Fresh debate has flared over a sugar tax, with obesity experts calling for urgent action
Fresh debate has flared over a sugar tax, with obesity experts calling for urgent action as new research emerges in favour of such an impost.
A tax on sugar-sweetened beverages was a logical extension of our approach to alcohol and tobacco taxes, Professor Stephen Colagiuri, director of the Boden Institute of Obesity, Nutrition, Exercise & Eating Disorders, said.
“Food products such as sugary sweetened beverages were not primarily developed to cause harm, but when harm is demonstrated, it is often denied or challenged by those with vested interests,” he wrote in a perspective published in the MJA.
“The excessive consumption of sugary sweetened beverages – a high energy-dense discretionary food with no nutritional benefit, which can harm health – cannot be justified.”
Just like speed restrictions and seat belts, individual freedoms could be curbed to remove health threats, he said.
Introducing such a tax would see Australia join at least 13 other countries that now have a “fat tax” on unhealthy foods or drinks.
Sugar-sweetened beverages had received the most attention because they were, by far, the biggest source of sugar in the Australian diet, Sydney nutrition and obesity expert Professor Timothy Gill said.
“The modelling, while it varies study to study, has consistently showed that the price signalling in sugar-sweetened beverages will result in a reduction in the consumption of those beverages, which can only be a good thing,” he said.
But a spokesperson from the government was adamant an additional tax would not be supported.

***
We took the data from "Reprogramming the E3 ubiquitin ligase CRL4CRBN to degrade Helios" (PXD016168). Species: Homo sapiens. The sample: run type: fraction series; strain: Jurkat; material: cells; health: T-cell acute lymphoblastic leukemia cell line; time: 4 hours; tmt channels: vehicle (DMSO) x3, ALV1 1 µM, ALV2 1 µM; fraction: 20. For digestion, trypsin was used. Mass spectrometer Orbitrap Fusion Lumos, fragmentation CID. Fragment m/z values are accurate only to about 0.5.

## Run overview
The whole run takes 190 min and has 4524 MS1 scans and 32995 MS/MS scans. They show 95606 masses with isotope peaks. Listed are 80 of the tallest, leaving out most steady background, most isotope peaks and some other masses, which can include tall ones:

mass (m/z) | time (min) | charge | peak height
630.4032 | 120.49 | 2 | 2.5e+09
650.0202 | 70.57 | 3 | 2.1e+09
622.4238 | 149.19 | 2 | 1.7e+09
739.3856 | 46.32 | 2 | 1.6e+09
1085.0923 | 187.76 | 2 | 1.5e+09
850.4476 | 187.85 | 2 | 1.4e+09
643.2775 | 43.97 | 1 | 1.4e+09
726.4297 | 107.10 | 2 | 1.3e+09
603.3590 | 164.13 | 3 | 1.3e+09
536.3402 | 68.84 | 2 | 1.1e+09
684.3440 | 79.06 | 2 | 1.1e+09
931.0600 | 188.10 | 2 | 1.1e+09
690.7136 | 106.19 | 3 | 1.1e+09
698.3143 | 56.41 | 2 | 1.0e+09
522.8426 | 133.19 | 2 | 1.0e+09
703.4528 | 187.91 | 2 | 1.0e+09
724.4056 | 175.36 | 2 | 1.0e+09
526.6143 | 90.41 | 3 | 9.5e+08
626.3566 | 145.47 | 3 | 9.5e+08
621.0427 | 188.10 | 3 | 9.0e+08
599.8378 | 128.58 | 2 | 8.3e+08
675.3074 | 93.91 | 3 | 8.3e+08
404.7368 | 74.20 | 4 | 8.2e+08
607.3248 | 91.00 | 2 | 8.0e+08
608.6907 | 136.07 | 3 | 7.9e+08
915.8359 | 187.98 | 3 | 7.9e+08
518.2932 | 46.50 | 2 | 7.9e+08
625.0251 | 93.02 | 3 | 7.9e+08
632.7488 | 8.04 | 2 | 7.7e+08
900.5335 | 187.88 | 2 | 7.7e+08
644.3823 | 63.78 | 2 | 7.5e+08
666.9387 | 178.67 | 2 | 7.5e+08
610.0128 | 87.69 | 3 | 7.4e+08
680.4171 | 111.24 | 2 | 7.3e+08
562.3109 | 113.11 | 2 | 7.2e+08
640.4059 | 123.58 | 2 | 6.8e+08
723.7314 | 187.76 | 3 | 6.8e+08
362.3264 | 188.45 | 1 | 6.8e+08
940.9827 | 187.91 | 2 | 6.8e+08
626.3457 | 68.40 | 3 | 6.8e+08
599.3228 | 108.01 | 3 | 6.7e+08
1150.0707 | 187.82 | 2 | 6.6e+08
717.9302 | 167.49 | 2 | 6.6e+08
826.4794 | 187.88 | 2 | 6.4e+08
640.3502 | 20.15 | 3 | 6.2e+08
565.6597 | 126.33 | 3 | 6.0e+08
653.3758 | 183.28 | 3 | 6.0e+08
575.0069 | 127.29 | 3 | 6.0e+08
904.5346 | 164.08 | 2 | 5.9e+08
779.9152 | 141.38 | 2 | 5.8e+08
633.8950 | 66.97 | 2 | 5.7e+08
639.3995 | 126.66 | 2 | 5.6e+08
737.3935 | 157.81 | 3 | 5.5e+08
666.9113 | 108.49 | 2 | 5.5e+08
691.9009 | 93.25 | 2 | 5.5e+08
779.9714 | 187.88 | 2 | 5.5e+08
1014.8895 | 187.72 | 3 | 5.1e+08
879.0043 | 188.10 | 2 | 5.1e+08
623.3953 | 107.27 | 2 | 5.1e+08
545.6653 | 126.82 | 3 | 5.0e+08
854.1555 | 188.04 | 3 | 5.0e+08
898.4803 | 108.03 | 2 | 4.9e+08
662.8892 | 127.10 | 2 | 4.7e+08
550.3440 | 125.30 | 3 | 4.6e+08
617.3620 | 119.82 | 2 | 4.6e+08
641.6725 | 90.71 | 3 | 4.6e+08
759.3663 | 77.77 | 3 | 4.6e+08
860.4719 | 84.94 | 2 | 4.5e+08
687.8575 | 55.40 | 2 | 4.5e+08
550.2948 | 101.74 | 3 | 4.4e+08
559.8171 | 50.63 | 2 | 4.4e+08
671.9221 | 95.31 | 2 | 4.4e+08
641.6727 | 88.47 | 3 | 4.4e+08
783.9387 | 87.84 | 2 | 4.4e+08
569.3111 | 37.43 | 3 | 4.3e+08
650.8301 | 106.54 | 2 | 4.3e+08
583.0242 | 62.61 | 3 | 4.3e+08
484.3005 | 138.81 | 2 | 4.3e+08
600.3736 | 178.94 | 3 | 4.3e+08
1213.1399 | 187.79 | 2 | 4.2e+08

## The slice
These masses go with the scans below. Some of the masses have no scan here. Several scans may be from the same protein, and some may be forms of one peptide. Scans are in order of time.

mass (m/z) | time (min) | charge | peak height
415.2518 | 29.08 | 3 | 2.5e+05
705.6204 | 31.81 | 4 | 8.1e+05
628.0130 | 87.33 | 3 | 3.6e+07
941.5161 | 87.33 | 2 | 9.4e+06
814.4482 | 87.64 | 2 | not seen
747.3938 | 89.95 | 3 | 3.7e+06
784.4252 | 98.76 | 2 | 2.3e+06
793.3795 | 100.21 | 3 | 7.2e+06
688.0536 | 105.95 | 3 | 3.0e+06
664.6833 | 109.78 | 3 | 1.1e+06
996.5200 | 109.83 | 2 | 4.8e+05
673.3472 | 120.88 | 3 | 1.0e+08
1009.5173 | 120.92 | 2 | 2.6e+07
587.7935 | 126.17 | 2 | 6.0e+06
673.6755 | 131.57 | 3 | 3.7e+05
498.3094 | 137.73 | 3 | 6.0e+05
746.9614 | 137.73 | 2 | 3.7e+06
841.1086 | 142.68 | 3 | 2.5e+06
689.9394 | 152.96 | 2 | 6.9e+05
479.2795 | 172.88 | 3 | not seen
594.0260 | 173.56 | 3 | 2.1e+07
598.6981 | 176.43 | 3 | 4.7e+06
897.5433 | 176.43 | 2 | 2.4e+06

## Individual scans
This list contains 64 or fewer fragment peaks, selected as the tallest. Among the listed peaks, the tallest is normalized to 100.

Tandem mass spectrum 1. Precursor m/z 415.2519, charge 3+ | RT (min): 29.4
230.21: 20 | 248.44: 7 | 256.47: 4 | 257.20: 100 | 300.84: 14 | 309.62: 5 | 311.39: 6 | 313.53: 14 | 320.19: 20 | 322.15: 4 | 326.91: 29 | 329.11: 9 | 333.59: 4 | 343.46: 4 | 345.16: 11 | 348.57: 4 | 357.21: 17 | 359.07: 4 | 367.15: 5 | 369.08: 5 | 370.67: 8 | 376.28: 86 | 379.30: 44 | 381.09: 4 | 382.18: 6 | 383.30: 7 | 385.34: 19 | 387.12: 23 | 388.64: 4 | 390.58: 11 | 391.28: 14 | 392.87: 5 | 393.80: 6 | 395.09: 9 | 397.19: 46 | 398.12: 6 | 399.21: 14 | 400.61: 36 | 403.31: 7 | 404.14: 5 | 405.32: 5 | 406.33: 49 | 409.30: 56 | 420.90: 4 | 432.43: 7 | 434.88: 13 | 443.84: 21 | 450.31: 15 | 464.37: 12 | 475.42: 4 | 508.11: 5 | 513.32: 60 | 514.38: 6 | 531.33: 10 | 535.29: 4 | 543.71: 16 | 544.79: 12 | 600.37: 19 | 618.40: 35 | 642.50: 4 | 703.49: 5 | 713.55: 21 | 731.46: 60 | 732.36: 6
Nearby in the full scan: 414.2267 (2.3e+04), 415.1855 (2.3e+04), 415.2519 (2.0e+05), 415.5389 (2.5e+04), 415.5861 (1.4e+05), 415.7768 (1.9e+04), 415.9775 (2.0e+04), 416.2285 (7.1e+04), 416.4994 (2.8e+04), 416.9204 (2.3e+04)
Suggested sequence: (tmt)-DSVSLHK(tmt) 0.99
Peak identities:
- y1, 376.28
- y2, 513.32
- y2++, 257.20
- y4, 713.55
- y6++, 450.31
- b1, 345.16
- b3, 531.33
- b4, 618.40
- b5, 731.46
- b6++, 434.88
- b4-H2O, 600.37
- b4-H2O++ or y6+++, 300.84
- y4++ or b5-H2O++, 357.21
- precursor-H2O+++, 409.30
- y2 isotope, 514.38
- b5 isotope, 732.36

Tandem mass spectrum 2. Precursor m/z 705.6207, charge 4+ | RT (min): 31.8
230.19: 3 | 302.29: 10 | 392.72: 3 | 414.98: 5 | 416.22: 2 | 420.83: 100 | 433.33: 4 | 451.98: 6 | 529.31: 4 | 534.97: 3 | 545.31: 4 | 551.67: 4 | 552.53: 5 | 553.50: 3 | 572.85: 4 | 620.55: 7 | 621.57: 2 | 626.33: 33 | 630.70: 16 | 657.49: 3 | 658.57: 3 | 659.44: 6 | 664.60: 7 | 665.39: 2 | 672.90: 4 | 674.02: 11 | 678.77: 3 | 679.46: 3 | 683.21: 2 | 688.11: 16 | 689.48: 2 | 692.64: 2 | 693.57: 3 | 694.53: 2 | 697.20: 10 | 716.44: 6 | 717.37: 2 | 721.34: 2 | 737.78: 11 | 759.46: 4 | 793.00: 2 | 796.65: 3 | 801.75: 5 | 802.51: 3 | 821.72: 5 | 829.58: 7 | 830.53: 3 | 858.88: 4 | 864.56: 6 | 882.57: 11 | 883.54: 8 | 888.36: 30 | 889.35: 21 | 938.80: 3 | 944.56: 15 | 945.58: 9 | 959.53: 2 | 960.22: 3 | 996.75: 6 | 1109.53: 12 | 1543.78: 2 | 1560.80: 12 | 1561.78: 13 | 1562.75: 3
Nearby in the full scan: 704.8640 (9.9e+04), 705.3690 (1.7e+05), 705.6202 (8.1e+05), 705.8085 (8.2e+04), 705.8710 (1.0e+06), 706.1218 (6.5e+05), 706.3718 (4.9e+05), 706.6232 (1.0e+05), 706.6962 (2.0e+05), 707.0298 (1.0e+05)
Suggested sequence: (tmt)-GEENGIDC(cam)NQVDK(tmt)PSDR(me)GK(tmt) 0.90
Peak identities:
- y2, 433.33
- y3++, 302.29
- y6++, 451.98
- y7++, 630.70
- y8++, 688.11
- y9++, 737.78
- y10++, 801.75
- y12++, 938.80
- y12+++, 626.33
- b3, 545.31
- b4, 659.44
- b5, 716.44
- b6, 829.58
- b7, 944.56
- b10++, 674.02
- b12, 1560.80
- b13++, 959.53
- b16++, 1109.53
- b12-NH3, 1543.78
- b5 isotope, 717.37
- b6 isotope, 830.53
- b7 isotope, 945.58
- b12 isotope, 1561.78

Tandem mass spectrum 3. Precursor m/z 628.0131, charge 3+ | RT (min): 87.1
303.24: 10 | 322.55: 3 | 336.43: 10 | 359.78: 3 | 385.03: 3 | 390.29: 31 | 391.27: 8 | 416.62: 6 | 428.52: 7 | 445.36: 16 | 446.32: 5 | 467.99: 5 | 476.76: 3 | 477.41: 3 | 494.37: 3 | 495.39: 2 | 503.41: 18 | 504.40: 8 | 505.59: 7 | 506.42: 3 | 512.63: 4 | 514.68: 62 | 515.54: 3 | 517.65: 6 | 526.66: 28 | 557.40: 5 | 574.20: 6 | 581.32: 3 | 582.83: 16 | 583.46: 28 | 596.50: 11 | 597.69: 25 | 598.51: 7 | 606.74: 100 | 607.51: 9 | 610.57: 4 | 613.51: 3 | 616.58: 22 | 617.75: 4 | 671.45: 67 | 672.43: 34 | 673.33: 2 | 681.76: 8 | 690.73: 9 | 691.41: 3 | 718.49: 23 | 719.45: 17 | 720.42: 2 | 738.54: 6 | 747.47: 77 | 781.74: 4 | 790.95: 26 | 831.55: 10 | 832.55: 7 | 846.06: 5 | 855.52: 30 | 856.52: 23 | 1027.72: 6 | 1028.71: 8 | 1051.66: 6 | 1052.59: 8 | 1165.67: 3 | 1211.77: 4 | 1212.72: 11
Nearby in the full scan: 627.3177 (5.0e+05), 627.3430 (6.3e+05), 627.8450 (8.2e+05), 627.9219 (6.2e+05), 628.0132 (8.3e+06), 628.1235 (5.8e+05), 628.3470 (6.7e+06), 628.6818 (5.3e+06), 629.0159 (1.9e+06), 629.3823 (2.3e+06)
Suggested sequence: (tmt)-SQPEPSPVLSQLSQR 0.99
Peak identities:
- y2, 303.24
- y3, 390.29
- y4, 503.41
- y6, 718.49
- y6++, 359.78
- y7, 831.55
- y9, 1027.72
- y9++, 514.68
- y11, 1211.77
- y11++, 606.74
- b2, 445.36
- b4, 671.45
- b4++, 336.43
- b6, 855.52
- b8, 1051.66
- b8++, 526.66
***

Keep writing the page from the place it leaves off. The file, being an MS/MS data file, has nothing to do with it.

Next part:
Current attempts aimed at voluntary individual action had failed, and mounting international evidence indicated a tax would shift people to healthier behaviours, Professor Colagiuri argued.
Mexico was an example of how it successfully reduced consumption of taxed beverages by 12% and increased alternatives, such as bottled water, by 4%, he said.
Now new modelling by Australian researchers adds to the weight of evidence, showing a sugar tax could avert 270,000 disability-adjusted life years, a gain of 1.2 years of healthy life for every 100 Australians.
Taxing salt, saturated fat and sugar-sweetened beverages would prevent 130,000, 97,000 and 12,000 disability-adjusted life years, respectively, the study found.
Taxes on this wider range of foods could save $3.4 billion in healthcare costs over the lifetimes of all Australians alive in 2010, the authors said.
This paper pushed the debate further by showing that the health benefits of a sugary drinks tax could be increased if it was combined with another healthy diet strategy, such as subsidies on fruit and vegetables, Professor Anna Peeters, professor of Epidemiology and Equity in Public Health at Global Obesity Centre, said.
MJA 2017; online 20 February
PLOS Medicine 2017; online 14 February